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Law commission: Expert Evidence UEA Climatic Research Unit. Accusations of data manipulation. House of Commons Science & Technology Committee: ‘no intention.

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Presentation on theme: "Law commission: Expert Evidence UEA Climatic Research Unit. Accusations of data manipulation. House of Commons Science & Technology Committee: ‘no intention."— Presentation transcript:

1 Law commission: Expert Evidence UEA Climatic Research Unit. Accusations of data manipulation. House of Commons Science & Technology Committee: ‘no intention to deceive’. Independent Review by Lord Oxburgh: “We cannot help remarking that it is very surprising that research in an area that depends so heavily on statistical methods has not been carried out in close collaboration with professional statisticians.”

2 Law Commission: Expert Evidence The problem of ‘messy data’ Measurements from individual weather stations simple; BUT Some countries have many stations, others very few, and large areas of earth none. This can lead to over-simplification, and dangerously misleading generalisation: eg Intergov. Panel on Climate Change: Neglected discrepancy between direct and ‘proxy’ measurement such as tree ring data.

3 Law Commission: Expert Evidence Paper commissioned from Prof David Hand: Common sources of unreliability Statistics commonly match data to theories: possible sources of error must be clear. E.g. false positive rate; percent & proportion. Theories must not predict too wide a range of possible outcomes. Any ‘missing’ or ‘imperfect’ data must be accounted for. Likewise possible sources of bias.

4 Law Commission: Expert Distinguish: Subjective honesty, subjective- objective fairness, objective reliability. Reliable enough for…..? Distinguish: Scholarly speculation; civil litigation; criminal litigation. Possible failure of honesty or fairness: Sally Clark (No.2) 2003. Prosecution expert fails to disclose test result for one of two infants. Another expert in Clark faced ‘messy data’ problem: Cot death can be affected by environmental/genetic factors.

5 Law Commission: Expert Evidence Clark: 2 nd expert faced ‘fairness’ problems: data giving 1 in 73 mil chance of two SIDS cases in a family based on data that had warning of other possible influential factors. Cannings (2004). Reliability fit for purpose? ‘Dogma’ that 2 or more unexplained infant deaths non-accidental. Harris (2005) Reliability fit for purpose? Non-accidental head injury inferred from particular triad of intra-cranial injuries.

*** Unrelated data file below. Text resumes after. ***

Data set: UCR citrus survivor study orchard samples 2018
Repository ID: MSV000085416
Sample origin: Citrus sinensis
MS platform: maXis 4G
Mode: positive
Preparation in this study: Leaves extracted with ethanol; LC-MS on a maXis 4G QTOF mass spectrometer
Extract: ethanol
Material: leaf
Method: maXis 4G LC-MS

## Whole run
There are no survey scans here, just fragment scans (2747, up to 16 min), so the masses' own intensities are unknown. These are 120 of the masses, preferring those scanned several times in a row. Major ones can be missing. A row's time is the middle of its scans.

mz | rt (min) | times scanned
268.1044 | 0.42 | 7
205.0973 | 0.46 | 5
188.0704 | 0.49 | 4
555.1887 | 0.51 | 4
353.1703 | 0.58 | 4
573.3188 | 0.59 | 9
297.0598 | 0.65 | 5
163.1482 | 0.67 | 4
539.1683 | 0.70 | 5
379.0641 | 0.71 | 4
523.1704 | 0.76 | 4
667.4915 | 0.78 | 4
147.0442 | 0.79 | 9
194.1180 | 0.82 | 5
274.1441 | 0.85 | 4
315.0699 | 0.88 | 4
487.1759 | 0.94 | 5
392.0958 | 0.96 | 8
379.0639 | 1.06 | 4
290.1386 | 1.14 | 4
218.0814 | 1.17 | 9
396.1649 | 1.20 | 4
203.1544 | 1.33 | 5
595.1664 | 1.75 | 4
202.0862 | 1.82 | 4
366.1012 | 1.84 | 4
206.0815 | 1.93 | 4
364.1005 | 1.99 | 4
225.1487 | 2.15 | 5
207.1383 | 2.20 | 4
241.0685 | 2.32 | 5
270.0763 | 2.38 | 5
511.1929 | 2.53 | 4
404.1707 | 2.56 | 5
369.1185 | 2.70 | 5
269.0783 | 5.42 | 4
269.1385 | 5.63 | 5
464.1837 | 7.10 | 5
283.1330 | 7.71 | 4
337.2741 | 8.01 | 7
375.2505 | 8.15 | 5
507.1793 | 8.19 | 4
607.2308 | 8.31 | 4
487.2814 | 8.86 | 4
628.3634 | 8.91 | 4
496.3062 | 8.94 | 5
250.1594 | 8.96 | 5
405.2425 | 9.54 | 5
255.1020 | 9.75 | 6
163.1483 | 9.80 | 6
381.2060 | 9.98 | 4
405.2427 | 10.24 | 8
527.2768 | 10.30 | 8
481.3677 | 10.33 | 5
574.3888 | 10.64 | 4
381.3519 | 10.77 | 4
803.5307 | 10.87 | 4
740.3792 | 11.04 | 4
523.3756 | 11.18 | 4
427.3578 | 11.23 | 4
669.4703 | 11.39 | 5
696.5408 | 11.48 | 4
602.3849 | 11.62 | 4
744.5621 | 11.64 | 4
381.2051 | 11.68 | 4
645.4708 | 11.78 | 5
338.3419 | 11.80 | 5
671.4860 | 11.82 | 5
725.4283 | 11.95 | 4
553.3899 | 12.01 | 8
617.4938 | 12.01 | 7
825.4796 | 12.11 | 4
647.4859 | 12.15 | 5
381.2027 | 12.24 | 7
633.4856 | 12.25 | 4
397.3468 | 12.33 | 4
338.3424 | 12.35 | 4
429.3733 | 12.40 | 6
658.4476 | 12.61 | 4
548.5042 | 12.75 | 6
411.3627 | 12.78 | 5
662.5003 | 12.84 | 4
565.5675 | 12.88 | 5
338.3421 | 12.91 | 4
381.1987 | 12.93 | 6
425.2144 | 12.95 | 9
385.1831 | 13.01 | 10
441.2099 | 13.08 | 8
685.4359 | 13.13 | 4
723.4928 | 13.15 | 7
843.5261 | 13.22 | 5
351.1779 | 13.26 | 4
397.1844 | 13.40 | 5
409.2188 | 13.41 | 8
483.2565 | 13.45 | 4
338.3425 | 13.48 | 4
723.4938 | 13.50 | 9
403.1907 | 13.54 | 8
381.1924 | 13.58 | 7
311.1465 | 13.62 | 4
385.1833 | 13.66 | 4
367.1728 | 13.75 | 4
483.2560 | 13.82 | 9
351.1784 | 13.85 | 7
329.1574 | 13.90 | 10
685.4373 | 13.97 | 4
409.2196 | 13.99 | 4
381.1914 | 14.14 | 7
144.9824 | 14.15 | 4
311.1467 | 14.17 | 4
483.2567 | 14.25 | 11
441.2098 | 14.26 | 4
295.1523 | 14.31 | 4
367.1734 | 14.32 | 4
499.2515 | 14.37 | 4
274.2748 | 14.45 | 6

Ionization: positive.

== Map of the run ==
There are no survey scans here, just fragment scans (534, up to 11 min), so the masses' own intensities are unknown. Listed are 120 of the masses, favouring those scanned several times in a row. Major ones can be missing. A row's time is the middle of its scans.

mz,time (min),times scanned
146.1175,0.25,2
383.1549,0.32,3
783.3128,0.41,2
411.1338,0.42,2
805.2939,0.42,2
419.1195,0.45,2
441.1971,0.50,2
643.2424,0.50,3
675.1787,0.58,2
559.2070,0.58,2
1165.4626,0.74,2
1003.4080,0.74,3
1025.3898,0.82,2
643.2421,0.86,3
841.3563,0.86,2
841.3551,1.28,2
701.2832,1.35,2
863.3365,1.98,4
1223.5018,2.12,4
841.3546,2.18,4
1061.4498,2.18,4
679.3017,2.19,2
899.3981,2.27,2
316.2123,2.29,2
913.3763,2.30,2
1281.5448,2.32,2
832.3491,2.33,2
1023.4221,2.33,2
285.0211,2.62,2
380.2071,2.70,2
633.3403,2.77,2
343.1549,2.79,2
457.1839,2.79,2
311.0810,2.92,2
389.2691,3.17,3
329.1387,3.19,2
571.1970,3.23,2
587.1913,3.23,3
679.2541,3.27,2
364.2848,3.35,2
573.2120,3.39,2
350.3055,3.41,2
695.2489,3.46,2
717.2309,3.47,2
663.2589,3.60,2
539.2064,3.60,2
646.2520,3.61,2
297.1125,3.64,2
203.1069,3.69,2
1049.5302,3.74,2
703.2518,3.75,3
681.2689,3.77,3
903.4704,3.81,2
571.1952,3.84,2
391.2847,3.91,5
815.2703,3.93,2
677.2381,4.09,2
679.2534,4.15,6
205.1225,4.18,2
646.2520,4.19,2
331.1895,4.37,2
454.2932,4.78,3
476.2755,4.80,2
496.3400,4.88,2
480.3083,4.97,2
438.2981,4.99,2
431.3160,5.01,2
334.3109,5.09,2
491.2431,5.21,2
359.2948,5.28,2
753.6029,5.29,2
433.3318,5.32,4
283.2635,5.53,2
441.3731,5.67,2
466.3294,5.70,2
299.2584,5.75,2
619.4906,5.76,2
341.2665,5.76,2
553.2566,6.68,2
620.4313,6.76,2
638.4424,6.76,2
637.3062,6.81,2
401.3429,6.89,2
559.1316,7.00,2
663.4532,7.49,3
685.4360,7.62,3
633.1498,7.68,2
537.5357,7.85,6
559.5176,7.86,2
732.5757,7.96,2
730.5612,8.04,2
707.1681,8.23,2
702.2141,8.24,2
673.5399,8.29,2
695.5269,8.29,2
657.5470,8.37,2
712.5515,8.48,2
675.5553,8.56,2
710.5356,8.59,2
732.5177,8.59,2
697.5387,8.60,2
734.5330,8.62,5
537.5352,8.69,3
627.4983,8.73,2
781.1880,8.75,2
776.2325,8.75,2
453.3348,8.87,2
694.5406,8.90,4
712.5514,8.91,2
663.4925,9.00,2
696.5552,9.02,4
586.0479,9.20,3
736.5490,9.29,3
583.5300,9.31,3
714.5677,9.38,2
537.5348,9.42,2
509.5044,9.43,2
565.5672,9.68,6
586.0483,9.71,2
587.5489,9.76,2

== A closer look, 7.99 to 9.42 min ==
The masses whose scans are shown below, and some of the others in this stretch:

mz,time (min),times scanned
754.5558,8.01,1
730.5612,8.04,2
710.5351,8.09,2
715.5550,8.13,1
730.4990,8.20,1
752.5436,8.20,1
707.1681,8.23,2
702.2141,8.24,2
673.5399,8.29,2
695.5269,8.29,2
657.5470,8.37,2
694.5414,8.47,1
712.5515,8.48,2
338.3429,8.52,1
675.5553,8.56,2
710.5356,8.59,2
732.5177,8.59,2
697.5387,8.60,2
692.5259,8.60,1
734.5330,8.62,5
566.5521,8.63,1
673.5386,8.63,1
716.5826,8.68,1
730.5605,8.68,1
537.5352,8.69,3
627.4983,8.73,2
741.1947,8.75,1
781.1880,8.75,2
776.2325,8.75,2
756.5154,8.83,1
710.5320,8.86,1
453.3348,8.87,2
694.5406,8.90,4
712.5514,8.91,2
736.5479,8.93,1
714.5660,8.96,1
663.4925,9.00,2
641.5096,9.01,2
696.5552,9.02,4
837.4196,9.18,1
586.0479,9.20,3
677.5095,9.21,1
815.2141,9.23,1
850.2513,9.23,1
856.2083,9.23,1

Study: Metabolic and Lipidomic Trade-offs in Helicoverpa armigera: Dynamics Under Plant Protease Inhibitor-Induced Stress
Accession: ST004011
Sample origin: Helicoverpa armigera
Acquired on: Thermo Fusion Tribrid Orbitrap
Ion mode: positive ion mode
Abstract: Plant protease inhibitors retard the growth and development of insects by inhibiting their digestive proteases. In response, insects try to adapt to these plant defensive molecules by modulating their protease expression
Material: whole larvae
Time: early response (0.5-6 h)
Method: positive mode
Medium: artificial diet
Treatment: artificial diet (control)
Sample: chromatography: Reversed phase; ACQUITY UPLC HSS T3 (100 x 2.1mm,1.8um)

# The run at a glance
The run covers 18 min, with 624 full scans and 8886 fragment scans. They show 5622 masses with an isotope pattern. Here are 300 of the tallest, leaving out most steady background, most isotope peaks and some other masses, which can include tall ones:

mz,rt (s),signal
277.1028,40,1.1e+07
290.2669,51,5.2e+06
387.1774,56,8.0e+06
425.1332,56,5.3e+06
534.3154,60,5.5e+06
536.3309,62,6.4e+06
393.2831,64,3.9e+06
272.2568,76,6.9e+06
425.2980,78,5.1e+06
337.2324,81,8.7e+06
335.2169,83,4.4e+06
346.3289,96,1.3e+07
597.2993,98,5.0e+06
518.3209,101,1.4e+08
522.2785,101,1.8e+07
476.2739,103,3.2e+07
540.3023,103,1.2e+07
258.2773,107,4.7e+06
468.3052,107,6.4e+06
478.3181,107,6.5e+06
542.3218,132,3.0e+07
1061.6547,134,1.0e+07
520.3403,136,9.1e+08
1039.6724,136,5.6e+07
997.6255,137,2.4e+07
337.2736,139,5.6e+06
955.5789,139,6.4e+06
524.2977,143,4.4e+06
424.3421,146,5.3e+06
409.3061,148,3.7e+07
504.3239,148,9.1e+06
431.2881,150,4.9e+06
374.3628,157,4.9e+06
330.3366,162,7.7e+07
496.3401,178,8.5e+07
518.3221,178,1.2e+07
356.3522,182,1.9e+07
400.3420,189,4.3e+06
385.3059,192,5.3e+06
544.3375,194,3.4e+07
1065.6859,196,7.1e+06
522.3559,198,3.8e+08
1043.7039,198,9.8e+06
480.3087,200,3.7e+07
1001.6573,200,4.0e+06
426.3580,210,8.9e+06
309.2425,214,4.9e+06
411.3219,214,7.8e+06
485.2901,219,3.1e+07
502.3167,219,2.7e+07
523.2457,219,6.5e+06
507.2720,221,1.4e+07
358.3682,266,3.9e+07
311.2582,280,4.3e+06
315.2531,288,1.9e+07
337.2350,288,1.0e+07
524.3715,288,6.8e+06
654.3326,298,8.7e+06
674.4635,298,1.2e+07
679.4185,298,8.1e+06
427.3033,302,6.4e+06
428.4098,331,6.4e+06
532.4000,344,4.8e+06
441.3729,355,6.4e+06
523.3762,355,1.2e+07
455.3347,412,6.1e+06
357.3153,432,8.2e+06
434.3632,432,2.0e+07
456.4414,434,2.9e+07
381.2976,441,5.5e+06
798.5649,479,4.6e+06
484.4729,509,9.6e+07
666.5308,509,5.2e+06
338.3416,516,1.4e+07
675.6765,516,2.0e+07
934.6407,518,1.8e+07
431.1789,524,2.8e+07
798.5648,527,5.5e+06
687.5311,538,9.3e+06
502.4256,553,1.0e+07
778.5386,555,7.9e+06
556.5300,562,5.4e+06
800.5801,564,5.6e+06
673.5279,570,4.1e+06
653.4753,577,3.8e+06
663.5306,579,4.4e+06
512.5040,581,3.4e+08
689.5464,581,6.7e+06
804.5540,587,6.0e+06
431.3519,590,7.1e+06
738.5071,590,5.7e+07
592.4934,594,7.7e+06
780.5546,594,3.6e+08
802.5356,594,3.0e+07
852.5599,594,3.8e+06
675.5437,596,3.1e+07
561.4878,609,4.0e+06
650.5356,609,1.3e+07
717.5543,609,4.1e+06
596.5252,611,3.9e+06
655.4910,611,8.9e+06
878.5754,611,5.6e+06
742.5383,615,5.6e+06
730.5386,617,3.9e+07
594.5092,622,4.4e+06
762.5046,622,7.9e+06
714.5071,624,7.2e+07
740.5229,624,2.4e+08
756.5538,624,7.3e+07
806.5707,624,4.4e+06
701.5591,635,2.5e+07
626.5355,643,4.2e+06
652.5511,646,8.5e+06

6 Law Commission: Expert Evidence Lessons so far: 1. Accept that a great deal of expertise make assumptions about matters outside its field. 2. Do not conceal ‘inconvenient’ data! 3. Be alert to purposes for which data may/not prove reliable. What is fine for scholarly speculation is a long way from what can pass muster as only or key evidence in the prosecution’s case. 4. Cannings/Harris: support evidence only?

7 Law Commission: expert evidence Our aim is to reform the basis on which expert evidence is admissible. Expert evidence should only be admissible if the trial judge is persuaded that it is sufficiently reliable The judge should be assisted by guidelines and (if need be) a court expert

8 Law Commission: expert evidence What is the present law? Bonython (1984): Is the subject-matter of the opinion part of, “a body of knowledge or experience which is sufficiently organised or recognised to be accepted as a reliable body of knowledge or experience”, such that a special knowledge of it will make the witnesses opinion helpful? In Luttrell [2004], the CA rejected the view that, to be admissible, there is a preliminary requirement that expert evidence involve a methodology that can be tested in cross-e.

9 Law Commission: expert evidence There are problems of over and under- inclusiveness with the Bonython test. Over inclusiveness: Cannings (2004), cot death; Harris (2005), shaken baby syndrome. Under-inclusiveness: Some expert evidence that does not meet the Bonython criteria may nonetheless be perfectly reliable: See Gilfoyle (no.2) (2001)). See, by contrast Robb (1991); Harris (2005).

10 Law Commission: expert evidence Voice identification based solely on auditory comparison Handwriting comparisons Diagnoses of battered womens’ syndrome Repression theory of sex abuse memory ‘Gait’ comparison Unreliable evidence: Dallagher (2002) Problem of experience-based expertise

11 Law Commission: Expert Evidence CPS guidelines for LCN DNA evidence: Establish forensic scientist’s qualifications. Check procedures in lab to avoid contamination. Does lab have documented processes? Does evidence involve composite results? How were profile results interpreted? Were there variations or lack of reducibility in results?